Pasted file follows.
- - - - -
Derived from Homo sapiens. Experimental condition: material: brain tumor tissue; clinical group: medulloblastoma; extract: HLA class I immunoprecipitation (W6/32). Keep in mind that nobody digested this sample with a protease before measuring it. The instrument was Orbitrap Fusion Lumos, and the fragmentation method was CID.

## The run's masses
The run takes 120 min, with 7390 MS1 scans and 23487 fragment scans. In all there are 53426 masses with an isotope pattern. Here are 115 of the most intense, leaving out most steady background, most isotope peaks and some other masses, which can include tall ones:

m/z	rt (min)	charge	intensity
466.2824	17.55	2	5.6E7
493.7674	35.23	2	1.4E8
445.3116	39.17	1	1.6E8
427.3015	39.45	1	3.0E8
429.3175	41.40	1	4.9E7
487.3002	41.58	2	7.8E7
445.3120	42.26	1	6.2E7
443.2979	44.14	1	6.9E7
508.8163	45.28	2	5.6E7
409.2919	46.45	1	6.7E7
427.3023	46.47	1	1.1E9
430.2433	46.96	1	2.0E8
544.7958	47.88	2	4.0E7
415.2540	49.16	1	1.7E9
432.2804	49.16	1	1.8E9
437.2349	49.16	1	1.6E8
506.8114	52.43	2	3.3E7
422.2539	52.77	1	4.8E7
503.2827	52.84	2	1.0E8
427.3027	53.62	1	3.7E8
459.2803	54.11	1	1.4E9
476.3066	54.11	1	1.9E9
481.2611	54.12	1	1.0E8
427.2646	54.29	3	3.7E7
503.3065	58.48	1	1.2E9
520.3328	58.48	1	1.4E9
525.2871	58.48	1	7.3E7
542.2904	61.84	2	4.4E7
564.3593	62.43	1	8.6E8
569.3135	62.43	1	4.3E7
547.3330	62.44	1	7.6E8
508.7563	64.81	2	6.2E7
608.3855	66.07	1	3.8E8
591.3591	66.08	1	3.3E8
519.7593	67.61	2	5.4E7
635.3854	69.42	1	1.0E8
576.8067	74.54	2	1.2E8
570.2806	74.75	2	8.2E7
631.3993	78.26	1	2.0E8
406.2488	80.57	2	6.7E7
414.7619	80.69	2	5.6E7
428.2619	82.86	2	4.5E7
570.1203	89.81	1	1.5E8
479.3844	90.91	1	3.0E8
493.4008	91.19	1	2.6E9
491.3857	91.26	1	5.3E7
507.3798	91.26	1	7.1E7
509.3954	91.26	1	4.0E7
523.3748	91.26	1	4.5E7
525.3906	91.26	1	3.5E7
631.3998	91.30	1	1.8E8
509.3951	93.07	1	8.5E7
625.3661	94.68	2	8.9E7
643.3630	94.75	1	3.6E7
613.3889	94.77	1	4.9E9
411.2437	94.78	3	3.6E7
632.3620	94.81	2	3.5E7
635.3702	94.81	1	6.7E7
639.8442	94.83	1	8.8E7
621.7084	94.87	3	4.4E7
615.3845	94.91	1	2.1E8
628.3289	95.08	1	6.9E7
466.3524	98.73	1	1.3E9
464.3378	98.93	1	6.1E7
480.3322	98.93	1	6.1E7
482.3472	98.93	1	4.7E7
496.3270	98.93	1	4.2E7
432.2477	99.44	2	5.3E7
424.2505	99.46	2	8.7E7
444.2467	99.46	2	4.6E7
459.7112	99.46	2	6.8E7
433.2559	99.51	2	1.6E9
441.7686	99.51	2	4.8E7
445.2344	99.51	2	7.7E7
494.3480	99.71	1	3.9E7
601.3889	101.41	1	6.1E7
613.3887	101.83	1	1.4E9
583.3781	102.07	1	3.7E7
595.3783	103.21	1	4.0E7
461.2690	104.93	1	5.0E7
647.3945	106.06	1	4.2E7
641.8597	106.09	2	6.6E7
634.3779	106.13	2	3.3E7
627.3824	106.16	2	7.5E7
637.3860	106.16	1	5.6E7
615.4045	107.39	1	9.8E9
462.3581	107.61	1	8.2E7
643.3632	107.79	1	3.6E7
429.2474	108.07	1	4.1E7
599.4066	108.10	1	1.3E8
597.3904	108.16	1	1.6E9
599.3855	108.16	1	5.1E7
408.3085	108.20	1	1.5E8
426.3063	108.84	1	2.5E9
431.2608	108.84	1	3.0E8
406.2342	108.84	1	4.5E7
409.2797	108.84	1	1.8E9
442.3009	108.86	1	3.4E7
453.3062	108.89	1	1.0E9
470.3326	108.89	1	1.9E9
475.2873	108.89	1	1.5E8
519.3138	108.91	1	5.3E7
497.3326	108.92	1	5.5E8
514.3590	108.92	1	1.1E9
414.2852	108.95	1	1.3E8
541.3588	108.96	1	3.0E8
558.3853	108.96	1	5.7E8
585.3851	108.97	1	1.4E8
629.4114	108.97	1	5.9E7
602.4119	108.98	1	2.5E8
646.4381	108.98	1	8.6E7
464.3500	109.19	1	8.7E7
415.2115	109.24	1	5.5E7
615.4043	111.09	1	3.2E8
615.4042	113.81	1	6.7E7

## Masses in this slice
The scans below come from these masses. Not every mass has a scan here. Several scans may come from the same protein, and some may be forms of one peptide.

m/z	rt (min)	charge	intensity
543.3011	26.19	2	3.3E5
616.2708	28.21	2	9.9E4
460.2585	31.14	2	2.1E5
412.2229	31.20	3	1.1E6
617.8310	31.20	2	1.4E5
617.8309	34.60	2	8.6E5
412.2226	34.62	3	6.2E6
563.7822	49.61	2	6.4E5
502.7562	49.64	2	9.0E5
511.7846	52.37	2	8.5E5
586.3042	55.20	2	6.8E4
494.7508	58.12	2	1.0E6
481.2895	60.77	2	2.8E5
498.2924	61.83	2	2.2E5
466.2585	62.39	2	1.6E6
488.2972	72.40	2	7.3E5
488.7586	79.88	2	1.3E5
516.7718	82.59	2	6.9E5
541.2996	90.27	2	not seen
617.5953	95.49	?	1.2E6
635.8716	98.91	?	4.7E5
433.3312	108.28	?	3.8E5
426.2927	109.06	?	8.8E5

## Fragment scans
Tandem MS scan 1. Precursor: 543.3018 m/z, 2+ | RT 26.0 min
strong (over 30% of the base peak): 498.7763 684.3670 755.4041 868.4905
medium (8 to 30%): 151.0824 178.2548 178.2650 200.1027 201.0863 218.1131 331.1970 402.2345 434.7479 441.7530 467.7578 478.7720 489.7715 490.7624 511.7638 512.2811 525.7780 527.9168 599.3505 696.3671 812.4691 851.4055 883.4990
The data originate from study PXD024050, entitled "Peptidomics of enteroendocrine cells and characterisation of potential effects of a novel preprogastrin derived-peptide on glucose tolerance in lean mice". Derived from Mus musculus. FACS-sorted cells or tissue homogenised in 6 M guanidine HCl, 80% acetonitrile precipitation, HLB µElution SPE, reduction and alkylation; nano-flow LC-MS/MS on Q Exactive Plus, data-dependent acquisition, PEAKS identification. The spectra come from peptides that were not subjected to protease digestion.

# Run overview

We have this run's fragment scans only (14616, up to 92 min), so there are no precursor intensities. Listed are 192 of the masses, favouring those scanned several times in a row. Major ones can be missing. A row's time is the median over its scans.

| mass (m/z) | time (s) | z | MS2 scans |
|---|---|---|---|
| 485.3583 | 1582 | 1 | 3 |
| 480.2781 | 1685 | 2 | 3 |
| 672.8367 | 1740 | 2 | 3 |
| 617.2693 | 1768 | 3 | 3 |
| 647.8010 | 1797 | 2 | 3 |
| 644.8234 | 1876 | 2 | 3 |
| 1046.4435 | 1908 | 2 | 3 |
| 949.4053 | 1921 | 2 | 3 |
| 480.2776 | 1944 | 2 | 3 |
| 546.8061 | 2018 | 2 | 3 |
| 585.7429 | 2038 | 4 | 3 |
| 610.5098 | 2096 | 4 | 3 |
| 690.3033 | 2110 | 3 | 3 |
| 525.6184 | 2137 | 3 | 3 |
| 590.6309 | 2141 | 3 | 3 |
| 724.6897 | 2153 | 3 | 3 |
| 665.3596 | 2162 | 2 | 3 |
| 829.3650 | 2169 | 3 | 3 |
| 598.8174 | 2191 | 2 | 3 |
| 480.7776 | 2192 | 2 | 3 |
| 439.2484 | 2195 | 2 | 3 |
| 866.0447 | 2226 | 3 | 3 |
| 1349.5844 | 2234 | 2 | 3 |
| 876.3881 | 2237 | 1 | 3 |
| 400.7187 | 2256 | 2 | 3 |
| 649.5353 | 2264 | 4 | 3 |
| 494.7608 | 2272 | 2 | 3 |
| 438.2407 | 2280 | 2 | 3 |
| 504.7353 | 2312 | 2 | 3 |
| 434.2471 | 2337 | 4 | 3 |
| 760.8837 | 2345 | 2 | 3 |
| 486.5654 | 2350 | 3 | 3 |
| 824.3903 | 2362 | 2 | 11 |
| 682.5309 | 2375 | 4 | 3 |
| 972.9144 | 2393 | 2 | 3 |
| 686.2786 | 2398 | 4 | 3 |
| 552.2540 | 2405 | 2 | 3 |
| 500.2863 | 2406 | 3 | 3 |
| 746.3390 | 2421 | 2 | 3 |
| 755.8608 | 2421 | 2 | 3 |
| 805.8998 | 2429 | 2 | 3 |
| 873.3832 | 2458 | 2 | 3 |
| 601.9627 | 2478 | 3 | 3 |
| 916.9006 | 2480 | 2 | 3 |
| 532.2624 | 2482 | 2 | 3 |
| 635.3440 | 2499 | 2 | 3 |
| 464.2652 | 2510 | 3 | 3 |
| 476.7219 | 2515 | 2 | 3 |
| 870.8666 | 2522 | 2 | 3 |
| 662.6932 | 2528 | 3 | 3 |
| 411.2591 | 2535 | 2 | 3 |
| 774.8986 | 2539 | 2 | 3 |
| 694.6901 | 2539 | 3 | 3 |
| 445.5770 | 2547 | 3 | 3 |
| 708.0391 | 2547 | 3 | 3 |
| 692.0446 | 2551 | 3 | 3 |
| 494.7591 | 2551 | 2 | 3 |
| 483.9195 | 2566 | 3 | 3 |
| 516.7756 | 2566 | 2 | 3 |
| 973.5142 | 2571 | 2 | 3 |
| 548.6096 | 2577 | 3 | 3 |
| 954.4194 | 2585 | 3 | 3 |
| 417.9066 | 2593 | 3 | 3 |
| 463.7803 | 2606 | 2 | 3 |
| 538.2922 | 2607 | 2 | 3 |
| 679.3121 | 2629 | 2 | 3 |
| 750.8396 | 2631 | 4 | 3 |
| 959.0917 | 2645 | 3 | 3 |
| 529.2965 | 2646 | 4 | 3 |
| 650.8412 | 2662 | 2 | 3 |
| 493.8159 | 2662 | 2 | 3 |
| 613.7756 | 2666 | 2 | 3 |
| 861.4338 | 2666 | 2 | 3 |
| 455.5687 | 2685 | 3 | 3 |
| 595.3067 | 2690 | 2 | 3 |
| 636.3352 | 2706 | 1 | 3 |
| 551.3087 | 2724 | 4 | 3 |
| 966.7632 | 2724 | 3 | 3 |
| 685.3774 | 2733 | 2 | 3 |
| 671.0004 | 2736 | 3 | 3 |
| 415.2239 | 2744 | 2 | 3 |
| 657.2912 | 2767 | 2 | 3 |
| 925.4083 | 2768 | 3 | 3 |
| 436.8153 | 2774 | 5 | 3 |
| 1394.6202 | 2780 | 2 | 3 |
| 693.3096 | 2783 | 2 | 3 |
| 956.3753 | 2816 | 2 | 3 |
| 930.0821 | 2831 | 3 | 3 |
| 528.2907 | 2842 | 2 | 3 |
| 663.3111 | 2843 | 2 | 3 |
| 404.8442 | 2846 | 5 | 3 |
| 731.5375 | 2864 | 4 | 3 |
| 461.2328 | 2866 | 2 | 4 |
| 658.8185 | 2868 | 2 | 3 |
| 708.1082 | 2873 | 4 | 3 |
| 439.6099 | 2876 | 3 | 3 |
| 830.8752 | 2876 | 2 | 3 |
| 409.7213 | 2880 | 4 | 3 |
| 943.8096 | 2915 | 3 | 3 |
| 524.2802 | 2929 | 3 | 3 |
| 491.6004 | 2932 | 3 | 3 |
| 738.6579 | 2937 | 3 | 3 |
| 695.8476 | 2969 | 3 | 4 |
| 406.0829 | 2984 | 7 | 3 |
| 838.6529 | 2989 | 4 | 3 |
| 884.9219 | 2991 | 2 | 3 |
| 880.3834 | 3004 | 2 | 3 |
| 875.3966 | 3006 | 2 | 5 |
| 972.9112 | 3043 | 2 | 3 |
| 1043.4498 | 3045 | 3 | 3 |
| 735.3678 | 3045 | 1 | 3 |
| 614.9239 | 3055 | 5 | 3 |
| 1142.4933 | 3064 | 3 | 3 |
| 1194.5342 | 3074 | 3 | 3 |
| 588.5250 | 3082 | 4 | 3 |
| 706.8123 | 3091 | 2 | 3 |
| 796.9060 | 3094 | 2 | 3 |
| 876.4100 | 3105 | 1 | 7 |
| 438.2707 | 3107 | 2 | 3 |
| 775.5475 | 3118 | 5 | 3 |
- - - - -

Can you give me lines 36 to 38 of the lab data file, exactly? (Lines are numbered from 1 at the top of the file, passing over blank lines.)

508.7563	64.81	2	6.2E7
608.3855	66.07	1	3.8E8
591.3591	66.08	1	3.3E8